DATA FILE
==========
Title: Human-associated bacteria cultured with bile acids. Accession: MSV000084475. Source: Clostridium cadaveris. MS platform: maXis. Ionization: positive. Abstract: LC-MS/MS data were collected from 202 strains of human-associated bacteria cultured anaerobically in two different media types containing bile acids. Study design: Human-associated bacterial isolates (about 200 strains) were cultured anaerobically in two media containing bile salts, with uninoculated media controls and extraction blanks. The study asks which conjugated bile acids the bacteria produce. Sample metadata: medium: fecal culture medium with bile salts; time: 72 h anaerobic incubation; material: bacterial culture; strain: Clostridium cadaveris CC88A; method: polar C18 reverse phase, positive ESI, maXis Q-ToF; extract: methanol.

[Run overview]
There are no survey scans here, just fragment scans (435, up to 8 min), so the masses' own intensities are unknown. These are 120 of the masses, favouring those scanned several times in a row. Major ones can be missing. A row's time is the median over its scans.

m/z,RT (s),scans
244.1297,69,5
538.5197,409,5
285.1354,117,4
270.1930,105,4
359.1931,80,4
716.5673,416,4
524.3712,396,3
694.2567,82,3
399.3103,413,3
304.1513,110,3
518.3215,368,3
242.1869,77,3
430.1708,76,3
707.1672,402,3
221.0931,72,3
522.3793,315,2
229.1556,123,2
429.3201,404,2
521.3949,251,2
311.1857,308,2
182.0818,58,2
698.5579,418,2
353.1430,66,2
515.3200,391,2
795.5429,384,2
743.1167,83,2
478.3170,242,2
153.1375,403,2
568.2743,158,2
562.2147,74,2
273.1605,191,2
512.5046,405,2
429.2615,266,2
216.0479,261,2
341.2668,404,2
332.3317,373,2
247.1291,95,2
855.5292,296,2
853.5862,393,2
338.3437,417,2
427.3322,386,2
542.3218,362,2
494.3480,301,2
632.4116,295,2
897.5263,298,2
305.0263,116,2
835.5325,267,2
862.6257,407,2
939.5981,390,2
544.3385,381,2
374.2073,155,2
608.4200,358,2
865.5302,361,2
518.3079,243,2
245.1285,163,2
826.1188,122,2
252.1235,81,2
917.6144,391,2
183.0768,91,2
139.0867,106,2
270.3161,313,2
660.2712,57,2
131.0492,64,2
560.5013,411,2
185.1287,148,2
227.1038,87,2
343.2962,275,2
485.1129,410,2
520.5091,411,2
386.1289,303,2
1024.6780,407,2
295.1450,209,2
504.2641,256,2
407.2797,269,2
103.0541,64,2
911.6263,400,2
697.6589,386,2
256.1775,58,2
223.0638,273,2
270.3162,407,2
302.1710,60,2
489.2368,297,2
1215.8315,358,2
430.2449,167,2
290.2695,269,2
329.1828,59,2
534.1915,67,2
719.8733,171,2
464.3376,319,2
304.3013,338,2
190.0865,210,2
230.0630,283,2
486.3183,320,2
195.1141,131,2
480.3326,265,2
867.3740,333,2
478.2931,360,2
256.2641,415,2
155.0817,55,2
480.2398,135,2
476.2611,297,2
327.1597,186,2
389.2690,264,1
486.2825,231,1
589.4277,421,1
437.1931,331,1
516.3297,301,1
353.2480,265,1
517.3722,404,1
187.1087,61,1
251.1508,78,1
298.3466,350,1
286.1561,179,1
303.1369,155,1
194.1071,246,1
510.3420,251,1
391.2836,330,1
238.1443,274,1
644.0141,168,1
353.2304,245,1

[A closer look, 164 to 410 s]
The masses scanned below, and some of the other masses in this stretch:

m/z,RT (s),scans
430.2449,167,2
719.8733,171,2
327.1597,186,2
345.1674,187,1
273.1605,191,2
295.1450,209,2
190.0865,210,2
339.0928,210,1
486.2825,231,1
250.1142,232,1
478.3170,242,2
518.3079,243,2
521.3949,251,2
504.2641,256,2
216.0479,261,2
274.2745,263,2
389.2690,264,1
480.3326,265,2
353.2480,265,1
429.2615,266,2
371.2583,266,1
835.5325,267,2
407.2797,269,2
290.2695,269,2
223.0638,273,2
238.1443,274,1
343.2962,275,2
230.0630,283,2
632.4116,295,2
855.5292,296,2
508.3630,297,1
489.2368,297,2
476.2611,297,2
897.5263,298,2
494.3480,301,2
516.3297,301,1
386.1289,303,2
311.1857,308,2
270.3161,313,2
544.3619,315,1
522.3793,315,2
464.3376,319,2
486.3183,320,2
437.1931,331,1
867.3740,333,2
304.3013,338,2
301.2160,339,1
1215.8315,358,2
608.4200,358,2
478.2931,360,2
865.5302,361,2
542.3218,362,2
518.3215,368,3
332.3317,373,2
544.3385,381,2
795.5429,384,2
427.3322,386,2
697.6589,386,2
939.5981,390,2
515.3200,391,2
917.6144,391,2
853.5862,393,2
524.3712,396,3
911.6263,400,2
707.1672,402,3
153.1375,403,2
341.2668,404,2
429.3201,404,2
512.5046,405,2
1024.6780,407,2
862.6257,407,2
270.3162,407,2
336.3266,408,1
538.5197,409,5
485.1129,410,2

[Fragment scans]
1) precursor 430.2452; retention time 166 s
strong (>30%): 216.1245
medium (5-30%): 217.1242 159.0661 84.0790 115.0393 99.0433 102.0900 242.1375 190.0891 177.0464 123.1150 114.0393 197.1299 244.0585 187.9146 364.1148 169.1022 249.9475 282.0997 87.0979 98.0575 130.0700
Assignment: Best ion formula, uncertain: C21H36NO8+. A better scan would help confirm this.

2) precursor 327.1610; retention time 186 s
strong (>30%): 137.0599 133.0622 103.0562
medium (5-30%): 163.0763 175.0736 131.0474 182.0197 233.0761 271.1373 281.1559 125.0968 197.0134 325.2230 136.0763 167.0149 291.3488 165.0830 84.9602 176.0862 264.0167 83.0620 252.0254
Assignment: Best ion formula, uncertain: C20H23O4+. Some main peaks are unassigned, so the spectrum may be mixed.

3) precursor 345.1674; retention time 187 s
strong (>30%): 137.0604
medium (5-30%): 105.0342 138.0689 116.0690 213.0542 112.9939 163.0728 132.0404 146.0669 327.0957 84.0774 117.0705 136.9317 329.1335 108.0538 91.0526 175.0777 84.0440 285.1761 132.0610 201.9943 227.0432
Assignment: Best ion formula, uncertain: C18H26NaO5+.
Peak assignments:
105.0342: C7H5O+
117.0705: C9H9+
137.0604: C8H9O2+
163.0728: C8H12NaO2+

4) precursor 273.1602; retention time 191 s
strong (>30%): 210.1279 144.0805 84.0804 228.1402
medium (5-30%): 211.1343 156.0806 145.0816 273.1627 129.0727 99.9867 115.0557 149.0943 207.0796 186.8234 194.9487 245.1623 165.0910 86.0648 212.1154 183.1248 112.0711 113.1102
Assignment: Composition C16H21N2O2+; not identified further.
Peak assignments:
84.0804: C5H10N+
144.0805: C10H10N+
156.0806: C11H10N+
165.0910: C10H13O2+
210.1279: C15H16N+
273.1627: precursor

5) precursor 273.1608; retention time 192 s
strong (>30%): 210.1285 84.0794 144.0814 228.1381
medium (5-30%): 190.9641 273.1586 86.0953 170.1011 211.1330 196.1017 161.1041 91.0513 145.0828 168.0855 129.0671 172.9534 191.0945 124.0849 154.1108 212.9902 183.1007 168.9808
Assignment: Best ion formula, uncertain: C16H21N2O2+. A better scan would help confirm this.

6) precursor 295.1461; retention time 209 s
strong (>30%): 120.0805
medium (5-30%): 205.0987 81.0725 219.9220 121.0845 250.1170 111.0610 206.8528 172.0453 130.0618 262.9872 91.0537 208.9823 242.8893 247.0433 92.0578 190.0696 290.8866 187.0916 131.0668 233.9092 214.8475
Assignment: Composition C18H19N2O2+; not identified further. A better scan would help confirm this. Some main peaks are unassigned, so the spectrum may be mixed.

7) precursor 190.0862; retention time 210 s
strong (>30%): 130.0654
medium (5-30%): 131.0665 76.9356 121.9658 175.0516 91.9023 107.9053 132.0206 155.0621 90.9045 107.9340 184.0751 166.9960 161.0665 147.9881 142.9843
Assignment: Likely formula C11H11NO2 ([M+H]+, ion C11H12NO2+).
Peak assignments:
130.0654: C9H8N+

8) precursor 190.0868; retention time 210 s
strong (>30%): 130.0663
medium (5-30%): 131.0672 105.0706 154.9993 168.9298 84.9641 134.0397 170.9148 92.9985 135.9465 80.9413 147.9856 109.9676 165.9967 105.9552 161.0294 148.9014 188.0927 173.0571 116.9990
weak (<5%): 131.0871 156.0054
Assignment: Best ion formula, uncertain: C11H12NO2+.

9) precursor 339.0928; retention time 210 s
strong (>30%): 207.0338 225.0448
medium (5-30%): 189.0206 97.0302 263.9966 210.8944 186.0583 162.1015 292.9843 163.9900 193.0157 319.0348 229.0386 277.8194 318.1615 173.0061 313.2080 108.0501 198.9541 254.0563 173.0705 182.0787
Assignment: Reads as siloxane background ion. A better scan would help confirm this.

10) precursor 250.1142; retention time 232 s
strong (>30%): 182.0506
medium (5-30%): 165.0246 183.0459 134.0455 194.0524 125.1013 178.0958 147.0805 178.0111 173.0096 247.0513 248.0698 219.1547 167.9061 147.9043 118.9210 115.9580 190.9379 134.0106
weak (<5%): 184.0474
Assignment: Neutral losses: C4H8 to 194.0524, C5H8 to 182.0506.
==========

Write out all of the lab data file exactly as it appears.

Title: Human-associated bacteria cultured with bile acids. Accession: MSV000084475. Source: Clostridium cadaveris. MS platform: maXis. Ionization: positive. Abstract: LC-MS/MS data were collected from 202 strains of human-associated bacteria cultured anaerobically in two different media types containing bile acids. Study design: Human-associated bacterial isolates (about 200 strains) were cultured anaerobically in two media containing bile salts, with uninoculated media controls and extraction blanks. The study asks which conjugated bile acids the bacteria produce. Sample metadata: medium: fecal culture medium with bile salts; time: 72 h anaerobic incubation; material: bacterial culture; strain: Clostridium cadaveris CC88A; method: polar C18 reverse phase, positive ESI, maXis Q-ToF; extract: methanol.

[Run overview]
There are no survey scans here, just fragment scans (435, up to 8 min), so the masses' own intensities are unknown. These are 120 of the masses, favouring those scanned several times in a row. Major ones can be missing. A row's time is the median over its scans.

m/z,RT (s),scans
244.1297,69,5
538.5197,409,5
285.1354,117,4
270.1930,105,4
359.1931,80,4
716.5673,416,4
524.3712,396,3
694.2567,82,3
399.3103,413,3
304.1513,110,3
518.3215,368,3
242.1869,77,3
430.1708,76,3
707.1672,402,3
221.0931,72,3
522.3793,315,2
229.1556,123,2
429.3201,404,2
521.3949,251,2
311.1857,308,2
182.0818,58,2
698.5579,418,2
353.1430,66,2
515.3200,391,2
795.5429,384,2
743.1167,83,2
478.3170,242,2
153.1375,403,2
568.2743,158,2
562.2147,74,2
273.1605,191,2
512.5046,405,2
429.2615,266,2
216.0479,261,2
341.2668,404,2
332.3317,373,2
247.1291,95,2
855.5292,296,2
853.5862,393,2
338.3437,417,2
427.3322,386,2
542.3218,362,2
494.3480,301,2
632.4116,295,2
897.5263,298,2
305.0263,116,2
835.5325,267,2
862.6257,407,2
939.5981,390,2
544.3385,381,2
374.2073,155,2
608.4200,358,2
865.5302,361,2
518.3079,243,2
245.1285,163,2
826.1188,122,2
252.1235,81,2
917.6144,391,2
183.0768,91,2
139.0867,106,2
270.3161,313,2
660.2712,57,2
131.0492,64,2
560.5013,411,2
185.1287,148,2
227.1038,87,2
343.2962,275,2
485.1129,410,2
520.5091,411,2
386.1289,303,2
1024.6780,407,2
295.1450,209,2
504.2641,256,2
407.2797,269,2
103.0541,64,2
911.6263,400,2
697.6589,386,2
256.1775,58,2
223.0638,273,2
270.3162,407,2
302.1710,60,2
489.2368,297,2
1215.8315,358,2
430.2449,167,2
290.2695,269,2
329.1828,59,2
534.1915,67,2
719.8733,171,2
464.3376,319,2
304.3013,338,2
190.0865,210,2
230.0630,283,2
486.3183,320,2
195.1141,131,2
480.3326,265,2
867.3740,333,2
478.2931,360,2
256.2641,415,2
155.0817,55,2
480.2398,135,2
476.2611,297,2
327.1597,186,2
389.2690,264,1
486.2825,231,1
589.4277,421,1
437.1931,331,1
516.3297,301,1
353.2480,265,1
517.3722,404,1
187.1087,61,1
251.1508,78,1
298.3466,350,1
286.1561,179,1
303.1369,155,1
194.1071,246,1
510.3420,251,1
391.2836,330,1
238.1443,274,1
644.0141,168,1
353.2304,245,1

[A closer look, 164 to 410 s]
The masses scanned below, and some of the other masses in this stretch:

m/z,RT (s),scans
430.2449,167,2
719.8733,171,2
327.1597,186,2
345.1674,187,1
273.1605,191,2
295.1450,209,2
190.0865,210,2
339.0928,210,1
486.2825,231,1
250.1142,232,1
478.3170,242,2
518.3079,243,2
521.3949,251,2
504.2641,256,2
216.0479,261,2
274.2745,263,2
389.2690,264,1
480.3326,265,2
353.2480,265,1
429.2615,266,2
371.2583,266,1
835.5325,267,2
407.2797,269,2
290.2695,269,2
223.0638,273,2
238.1443,274,1
343.2962,275,2
230.0630,283,2
632.4116,295,2
855.5292,296,2
508.3630,297,1
489.2368,297,2
476.2611,297,2
897.5263,298,2
494.3480,301,2
516.3297,301,1
386.1289,303,2
311.1857,308,2
270.3161,313,2
544.3619,315,1
522.3793,315,2
464.3376,319,2
486.3183,320,2
437.1931,331,1
867.3740,333,2
304.3013,338,2
301.2160,339,1
1215.8315,358,2
608.4200,358,2
478.2931,360,2
865.5302,361,2
542.3218,362,2
518.3215,368,3
332.3317,373,2
544.3385,381,2
795.5429,384,2
427.3322,386,2
697.6589,386,2
939.5981,390,2
515.3200,391,2
917.6144,391,2
853.5862,393,2
524.3712,396,3
911.6263,400,2
707.1672,402,3
153.1375,403,2
341.2668,404,2
429.3201,404,2
512.5046,405,2
1024.6780,407,2
862.6257,407,2
270.3162,407,2
336.3266,408,1
538.5197,409,5
485.1129,410,2

[Fragment scans]
1) precursor 430.2452; retention time 166 s
strong (>30%): 216.1245
medium (5-30%): 217.1242 159.0661 84.0790 115.0393 99.0433 102.0900 242.1375 190.0891 177.0464 123.1150 114.0393 197.1299 244.0585 187.9146 364.1148 169.1022 249.9475 282.0997 87.0979 98.0575 130.0700
Assignment: Best ion formula, uncertain: C21H36NO8+. A better scan would help confirm this.

2) precursor 327.1610; retention time 186 s
strong (>30%): 137.0599 133.0622 103.0562
medium (5-30%): 163.0763 175.0736 131.0474 182.0197 233.0761 271.1373 281.1559 125.0968 197.0134 325.2230 136.0763 167.0149 291.3488 165.0830 84.9602 176.0862 264.0167 83.0620 252.0254
Assignment: Best ion formula, uncertain: C20H23O4+. Some main peaks are unassigned, so the spectrum may be mixed.

3) precursor 345.1674; retention time 187 s
strong (>30%): 137.0604
medium (5-30%): 105.0342 138.0689 116.0690 213.0542 112.9939 163.0728 132.0404 146.0669 327.0957 84.0774 117.0705 136.9317 329.1335 108.0538 91.0526 175.0777 84.0440 285.1761 132.0610 201.9943 227.0432
Assignment: Best ion formula, uncertain: C18H26NaO5+.
Peak assignments:
105.0342: C7H5O+
117.0705: C9H9+
137.0604: C8H9O2+
163.0728: C8H12NaO2+

4) precursor 273.1602; retention time 191 s
strong (>30%): 210.1279 144.0805 84.0804 228.1402
medium (5-30%): 211.1343 156.0806 145.0816 273.1627 129.0727 99.9867 115.0557 149.0943 207.0796 186.8234 194.9487 245.1623 165.0910 86.0648 212.1154 183.1248 112.0711 113.1102
Assignment: Composition C16H21N2O2+; not identified further.
Peak assignments:
84.0804: C5H10N+
144.0805: C10H10N+
156.0806: C11H10N+
165.0910: C10H13O2+
210.1279: C15H16N+
273.1627: precursor

5) precursor 273.1608; retention time 192 s
strong (>30%): 210.1285 84.0794 144.0814 228.1381
medium (5-30%): 190.9641 273.1586 86.0953 170.1011 211.1330 196.1017 161.1041 91.0513 145.0828 168.0855 129.0671 172.9534 191.0945 124.0849 154.1108 212.9902 183.1007 168.9808
Assignment: Best ion formula, uncertain: C16H21N2O2+. A better scan would help confirm this.

6) precursor 295.1461; retention time 209 s
strong (>30%): 120.0805
medium (5-30%): 205.0987 81.0725 219.9220 121.0845 250.1170 111.0610 206.8528 172.0453 130.0618 262.9872 91.0537 208.9823 242.8893 247.0433 92.0578 190.0696 290.8866 187.0916 131.0668 233.9092 214.8475
Assignment: Composition C18H19N2O2+; not identified further. A better scan would help confirm this. Some main peaks are unassigned, so the spectrum may be mixed.

7) precursor 190.0862; retention time 210 s
strong (>30%): 130.0654
medium (5-30%): 131.0665 76.9356 121.9658 175.0516 91.9023 107.9053 132.0206 155.0621 90.9045 107.9340 184.0751 166.9960 161.0665 147.9881 142.9843
Assignment: Likely formula C11H11NO2 ([M+H]+, ion C11H12NO2+).
Peak assignments:
130.0654: C9H8N+

8) precursor 190.0868; retention time 210 s
strong (>30%): 130.0663
medium (5-30%): 131.0672 105.0706 154.9993 168.9298 84.9641 134.0397 170.9148 92.9985 135.9465 80.9413 147.9856 109.9676 165.9967 105.9552 161.0294 148.9014 188.0927 173.0571 116.9990
weak (<5%): 131.0871 156.0054
Assignment: Best ion formula, uncertain: C11H12NO2+.

9) precursor 339.0928; retention time 210 s
strong (>30%): 207.0338 225.0448
medium (5-30%): 189.0206 97.0302 263.9966 210.8944 186.0583 162.1015 292.9843 163.9900 193.0157 319.0348 229.0386 277.8194 318.1615 173.0061 313.2080 108.0501 198.9541 254.0563 173.0705 182.0787
Assignment: Reads as siloxane background ion. A better scan would help confirm this.

10) precursor 250.1142; retention time 232 s
strong (>30%): 182.0506
medium (5-30%): 165.0246 183.0459 134.0455 194.0524 125.1013 178.0958 147.0805 178.0111 173.0096 247.0513 248.0698 219.1547 167.9061 147.9043 118.9210 115.9580 190.9379 134.0106
weak (<5%): 184.0474
Assignment: Neutral losses: C4H8 to 194.0524, C5H8 to 182.0506.